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Germany’s ‘other genocide’ in Namibia

Between 1904 and 1907 German colonial rulers in Namibia attempted to exterminate a whole section of the native population, in another horrific chapter of history campaigners are calling on the country to face up to.

 

After a debate in the Bundestag (German parliament) last week on whether to officially describe the mass killing of Armenians in the Ottoman Empire from 1915 on as genocide, an old debate on Germany’s recognition of the Herero genocide has resurfaced.

The attempted “extermination of the Herero nation” in Namibia in 1904-7 under German colonial rule is largely ignored by Germans, to the extent where David Olusoga, who co-wrote a book about the events, described what took place in Namibia as “Germany’s forgotten genocide”.

The organization No Amnesty on Genocide is campaigning for the German government to recognize it as genocide, as well as symbolic and material reparations.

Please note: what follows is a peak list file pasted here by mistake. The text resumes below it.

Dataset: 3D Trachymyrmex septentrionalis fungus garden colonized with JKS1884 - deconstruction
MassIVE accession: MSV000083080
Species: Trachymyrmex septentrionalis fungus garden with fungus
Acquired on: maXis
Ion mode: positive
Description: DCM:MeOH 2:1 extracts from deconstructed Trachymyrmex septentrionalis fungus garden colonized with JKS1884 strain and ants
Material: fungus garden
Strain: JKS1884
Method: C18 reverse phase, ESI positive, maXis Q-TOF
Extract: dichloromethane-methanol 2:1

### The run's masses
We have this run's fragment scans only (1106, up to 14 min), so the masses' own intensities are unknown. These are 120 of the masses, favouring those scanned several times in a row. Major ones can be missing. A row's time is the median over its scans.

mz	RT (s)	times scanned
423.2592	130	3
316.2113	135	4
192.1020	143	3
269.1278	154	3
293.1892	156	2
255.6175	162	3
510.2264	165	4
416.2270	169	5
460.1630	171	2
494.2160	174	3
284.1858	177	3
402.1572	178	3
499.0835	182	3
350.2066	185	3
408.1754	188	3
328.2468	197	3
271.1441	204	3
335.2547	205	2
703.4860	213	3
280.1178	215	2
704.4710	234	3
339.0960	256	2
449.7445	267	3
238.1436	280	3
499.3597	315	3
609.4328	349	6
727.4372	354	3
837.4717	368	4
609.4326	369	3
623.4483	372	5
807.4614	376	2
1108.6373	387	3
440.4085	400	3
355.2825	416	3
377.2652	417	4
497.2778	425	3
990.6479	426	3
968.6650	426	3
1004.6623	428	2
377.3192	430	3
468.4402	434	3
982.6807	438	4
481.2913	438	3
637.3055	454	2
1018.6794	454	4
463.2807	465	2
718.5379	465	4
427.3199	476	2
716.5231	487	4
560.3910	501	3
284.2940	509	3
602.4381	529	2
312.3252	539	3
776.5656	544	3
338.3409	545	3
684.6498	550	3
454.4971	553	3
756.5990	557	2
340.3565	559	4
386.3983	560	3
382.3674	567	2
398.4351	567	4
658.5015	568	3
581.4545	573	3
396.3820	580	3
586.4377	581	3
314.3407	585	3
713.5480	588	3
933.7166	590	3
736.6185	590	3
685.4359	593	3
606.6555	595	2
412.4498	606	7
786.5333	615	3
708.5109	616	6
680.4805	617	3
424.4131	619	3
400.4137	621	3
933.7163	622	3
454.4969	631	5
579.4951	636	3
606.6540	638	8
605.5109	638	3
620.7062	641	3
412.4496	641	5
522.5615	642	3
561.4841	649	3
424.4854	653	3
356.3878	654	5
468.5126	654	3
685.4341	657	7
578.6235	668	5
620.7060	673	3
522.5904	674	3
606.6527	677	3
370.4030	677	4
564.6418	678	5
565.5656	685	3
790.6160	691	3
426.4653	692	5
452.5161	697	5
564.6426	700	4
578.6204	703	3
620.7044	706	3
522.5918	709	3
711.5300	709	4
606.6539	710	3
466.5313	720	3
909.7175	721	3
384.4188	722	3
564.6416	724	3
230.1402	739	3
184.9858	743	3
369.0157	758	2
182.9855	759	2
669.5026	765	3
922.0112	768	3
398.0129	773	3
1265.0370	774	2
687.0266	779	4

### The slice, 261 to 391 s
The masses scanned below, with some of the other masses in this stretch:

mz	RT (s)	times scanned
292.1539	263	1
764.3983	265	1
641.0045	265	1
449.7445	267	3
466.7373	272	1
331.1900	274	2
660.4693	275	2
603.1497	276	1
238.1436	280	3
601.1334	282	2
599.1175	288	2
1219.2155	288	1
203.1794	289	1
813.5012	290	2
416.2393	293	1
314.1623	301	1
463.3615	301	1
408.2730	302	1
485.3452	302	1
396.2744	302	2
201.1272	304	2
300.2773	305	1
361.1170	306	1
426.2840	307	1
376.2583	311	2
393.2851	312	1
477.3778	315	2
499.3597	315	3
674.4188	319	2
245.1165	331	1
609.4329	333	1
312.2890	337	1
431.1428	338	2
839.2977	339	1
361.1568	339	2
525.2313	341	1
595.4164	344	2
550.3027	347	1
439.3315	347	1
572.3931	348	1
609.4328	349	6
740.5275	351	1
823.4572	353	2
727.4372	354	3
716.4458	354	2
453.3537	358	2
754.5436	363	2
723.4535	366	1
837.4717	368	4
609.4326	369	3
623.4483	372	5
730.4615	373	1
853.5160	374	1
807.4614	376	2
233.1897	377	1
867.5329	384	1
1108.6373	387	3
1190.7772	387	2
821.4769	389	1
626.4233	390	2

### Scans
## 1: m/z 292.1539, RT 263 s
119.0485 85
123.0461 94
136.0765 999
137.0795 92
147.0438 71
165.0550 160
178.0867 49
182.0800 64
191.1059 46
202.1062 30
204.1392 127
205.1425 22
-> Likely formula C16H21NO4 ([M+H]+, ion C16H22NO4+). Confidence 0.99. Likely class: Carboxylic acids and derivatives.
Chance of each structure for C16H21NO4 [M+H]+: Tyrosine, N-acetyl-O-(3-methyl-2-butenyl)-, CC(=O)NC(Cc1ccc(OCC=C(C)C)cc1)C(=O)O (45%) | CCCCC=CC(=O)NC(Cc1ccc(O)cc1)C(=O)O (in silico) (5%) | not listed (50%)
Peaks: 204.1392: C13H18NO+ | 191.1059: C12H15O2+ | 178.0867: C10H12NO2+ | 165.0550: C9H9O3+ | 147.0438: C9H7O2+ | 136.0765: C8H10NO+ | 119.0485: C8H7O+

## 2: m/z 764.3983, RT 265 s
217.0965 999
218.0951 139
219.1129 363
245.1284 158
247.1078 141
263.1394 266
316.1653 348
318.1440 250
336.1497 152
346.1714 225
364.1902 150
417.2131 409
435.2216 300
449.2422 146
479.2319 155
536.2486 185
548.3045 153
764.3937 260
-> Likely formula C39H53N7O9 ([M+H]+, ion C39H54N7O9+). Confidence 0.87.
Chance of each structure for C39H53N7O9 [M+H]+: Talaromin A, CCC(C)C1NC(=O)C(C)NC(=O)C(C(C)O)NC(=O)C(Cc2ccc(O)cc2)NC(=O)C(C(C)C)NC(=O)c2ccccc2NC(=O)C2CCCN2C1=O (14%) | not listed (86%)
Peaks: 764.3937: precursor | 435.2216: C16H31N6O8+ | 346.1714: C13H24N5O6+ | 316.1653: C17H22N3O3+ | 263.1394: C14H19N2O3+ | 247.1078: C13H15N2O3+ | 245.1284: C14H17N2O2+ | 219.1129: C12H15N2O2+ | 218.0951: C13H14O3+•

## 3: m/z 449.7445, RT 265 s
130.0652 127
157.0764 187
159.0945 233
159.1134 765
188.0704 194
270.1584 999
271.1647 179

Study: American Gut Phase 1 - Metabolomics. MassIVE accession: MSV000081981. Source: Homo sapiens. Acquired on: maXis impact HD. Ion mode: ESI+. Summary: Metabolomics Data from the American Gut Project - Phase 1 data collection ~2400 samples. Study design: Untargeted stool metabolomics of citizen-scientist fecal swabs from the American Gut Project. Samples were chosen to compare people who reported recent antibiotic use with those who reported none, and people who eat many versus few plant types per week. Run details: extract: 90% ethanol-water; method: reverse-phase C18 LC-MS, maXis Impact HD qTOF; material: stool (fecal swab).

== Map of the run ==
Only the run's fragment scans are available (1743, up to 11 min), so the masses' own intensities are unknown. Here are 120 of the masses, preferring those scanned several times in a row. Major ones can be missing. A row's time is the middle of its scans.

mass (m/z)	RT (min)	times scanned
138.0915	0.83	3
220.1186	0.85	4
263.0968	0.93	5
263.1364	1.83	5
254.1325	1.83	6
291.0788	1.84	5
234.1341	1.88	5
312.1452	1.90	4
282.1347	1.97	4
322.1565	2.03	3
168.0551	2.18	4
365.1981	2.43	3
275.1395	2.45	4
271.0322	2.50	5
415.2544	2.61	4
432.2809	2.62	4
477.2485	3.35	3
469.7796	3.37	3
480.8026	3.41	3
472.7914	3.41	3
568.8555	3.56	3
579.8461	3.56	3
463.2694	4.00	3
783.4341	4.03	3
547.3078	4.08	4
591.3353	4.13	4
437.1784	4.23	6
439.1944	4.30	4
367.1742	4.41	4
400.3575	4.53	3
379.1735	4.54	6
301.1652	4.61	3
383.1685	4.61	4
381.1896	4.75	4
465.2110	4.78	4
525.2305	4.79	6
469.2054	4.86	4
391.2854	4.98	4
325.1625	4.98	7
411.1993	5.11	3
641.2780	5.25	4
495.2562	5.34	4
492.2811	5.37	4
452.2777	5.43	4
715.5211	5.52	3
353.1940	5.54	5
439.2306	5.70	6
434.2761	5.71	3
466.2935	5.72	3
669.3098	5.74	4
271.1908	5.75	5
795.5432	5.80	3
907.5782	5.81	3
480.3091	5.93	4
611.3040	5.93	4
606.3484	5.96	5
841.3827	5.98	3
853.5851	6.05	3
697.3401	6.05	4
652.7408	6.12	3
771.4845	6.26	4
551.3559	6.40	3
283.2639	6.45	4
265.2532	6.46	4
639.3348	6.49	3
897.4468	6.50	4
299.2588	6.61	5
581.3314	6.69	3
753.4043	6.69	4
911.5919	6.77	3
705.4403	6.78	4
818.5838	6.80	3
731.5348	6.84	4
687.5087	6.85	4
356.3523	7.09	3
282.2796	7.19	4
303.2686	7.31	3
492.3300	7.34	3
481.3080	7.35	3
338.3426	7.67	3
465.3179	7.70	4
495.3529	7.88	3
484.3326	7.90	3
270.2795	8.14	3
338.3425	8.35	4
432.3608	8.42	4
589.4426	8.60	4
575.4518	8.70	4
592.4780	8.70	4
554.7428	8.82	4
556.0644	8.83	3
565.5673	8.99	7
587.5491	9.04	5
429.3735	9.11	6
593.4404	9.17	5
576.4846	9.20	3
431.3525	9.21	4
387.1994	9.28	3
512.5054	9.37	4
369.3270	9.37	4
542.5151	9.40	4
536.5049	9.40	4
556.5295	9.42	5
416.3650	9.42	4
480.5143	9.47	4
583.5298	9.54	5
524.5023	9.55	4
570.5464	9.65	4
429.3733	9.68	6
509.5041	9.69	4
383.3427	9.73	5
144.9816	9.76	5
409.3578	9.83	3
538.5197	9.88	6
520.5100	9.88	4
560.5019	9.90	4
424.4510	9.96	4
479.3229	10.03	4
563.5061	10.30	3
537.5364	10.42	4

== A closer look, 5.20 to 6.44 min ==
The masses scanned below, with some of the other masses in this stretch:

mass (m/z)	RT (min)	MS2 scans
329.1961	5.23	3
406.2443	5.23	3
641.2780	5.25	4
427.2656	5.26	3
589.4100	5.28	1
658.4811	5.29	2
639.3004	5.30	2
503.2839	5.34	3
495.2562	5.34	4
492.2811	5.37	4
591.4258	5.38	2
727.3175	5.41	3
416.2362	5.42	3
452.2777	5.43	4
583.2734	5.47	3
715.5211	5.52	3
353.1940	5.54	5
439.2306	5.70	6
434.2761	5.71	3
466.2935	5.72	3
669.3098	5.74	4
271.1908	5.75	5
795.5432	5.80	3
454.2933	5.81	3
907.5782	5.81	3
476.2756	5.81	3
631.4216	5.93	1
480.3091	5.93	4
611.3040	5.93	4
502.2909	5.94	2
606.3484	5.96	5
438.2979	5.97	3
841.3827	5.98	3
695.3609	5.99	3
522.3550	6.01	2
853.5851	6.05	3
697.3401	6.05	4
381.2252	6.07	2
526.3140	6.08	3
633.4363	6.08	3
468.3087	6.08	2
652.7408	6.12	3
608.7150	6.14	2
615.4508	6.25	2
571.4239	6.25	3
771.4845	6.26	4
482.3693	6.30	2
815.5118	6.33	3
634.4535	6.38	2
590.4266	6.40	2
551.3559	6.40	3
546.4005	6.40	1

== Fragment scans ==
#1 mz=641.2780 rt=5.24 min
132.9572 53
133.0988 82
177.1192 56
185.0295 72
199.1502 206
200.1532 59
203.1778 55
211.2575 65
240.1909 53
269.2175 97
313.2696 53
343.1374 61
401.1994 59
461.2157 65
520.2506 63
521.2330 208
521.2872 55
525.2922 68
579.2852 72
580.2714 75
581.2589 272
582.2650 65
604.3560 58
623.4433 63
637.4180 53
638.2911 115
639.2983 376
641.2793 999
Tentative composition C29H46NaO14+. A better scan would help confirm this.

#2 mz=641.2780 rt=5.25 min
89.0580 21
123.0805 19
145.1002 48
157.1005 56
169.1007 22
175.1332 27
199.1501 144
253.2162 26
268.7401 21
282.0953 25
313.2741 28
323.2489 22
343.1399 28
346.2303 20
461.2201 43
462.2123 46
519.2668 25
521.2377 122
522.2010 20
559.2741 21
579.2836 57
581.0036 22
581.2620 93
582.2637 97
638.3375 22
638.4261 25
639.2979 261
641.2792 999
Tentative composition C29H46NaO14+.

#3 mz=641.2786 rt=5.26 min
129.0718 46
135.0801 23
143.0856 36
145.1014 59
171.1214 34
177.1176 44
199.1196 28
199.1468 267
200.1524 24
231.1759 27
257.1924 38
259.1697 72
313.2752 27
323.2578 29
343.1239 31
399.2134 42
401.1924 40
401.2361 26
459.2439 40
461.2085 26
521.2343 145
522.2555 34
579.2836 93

Despite previous attempts to deal with the horrific crimes, 111 years on the German government position on the matter remains murky.

Israel Kaunatjike is an activist, born in Namibia, who has been living in Berlin since 1970.

Together with other campaigners, he submitted a petition to the Foreign Ministry at the end of March asking for an official apology, reparations for stolen land and expulsions, and to recognize the atrocities as genocide.

He told The Local that, despite having received no response yet, he is “hopeful and confident” that after senior figures like President Joachim Gauck described the Armenian atrocities as genocide, Germany will finally stop hiding from those committed in Namibia.

 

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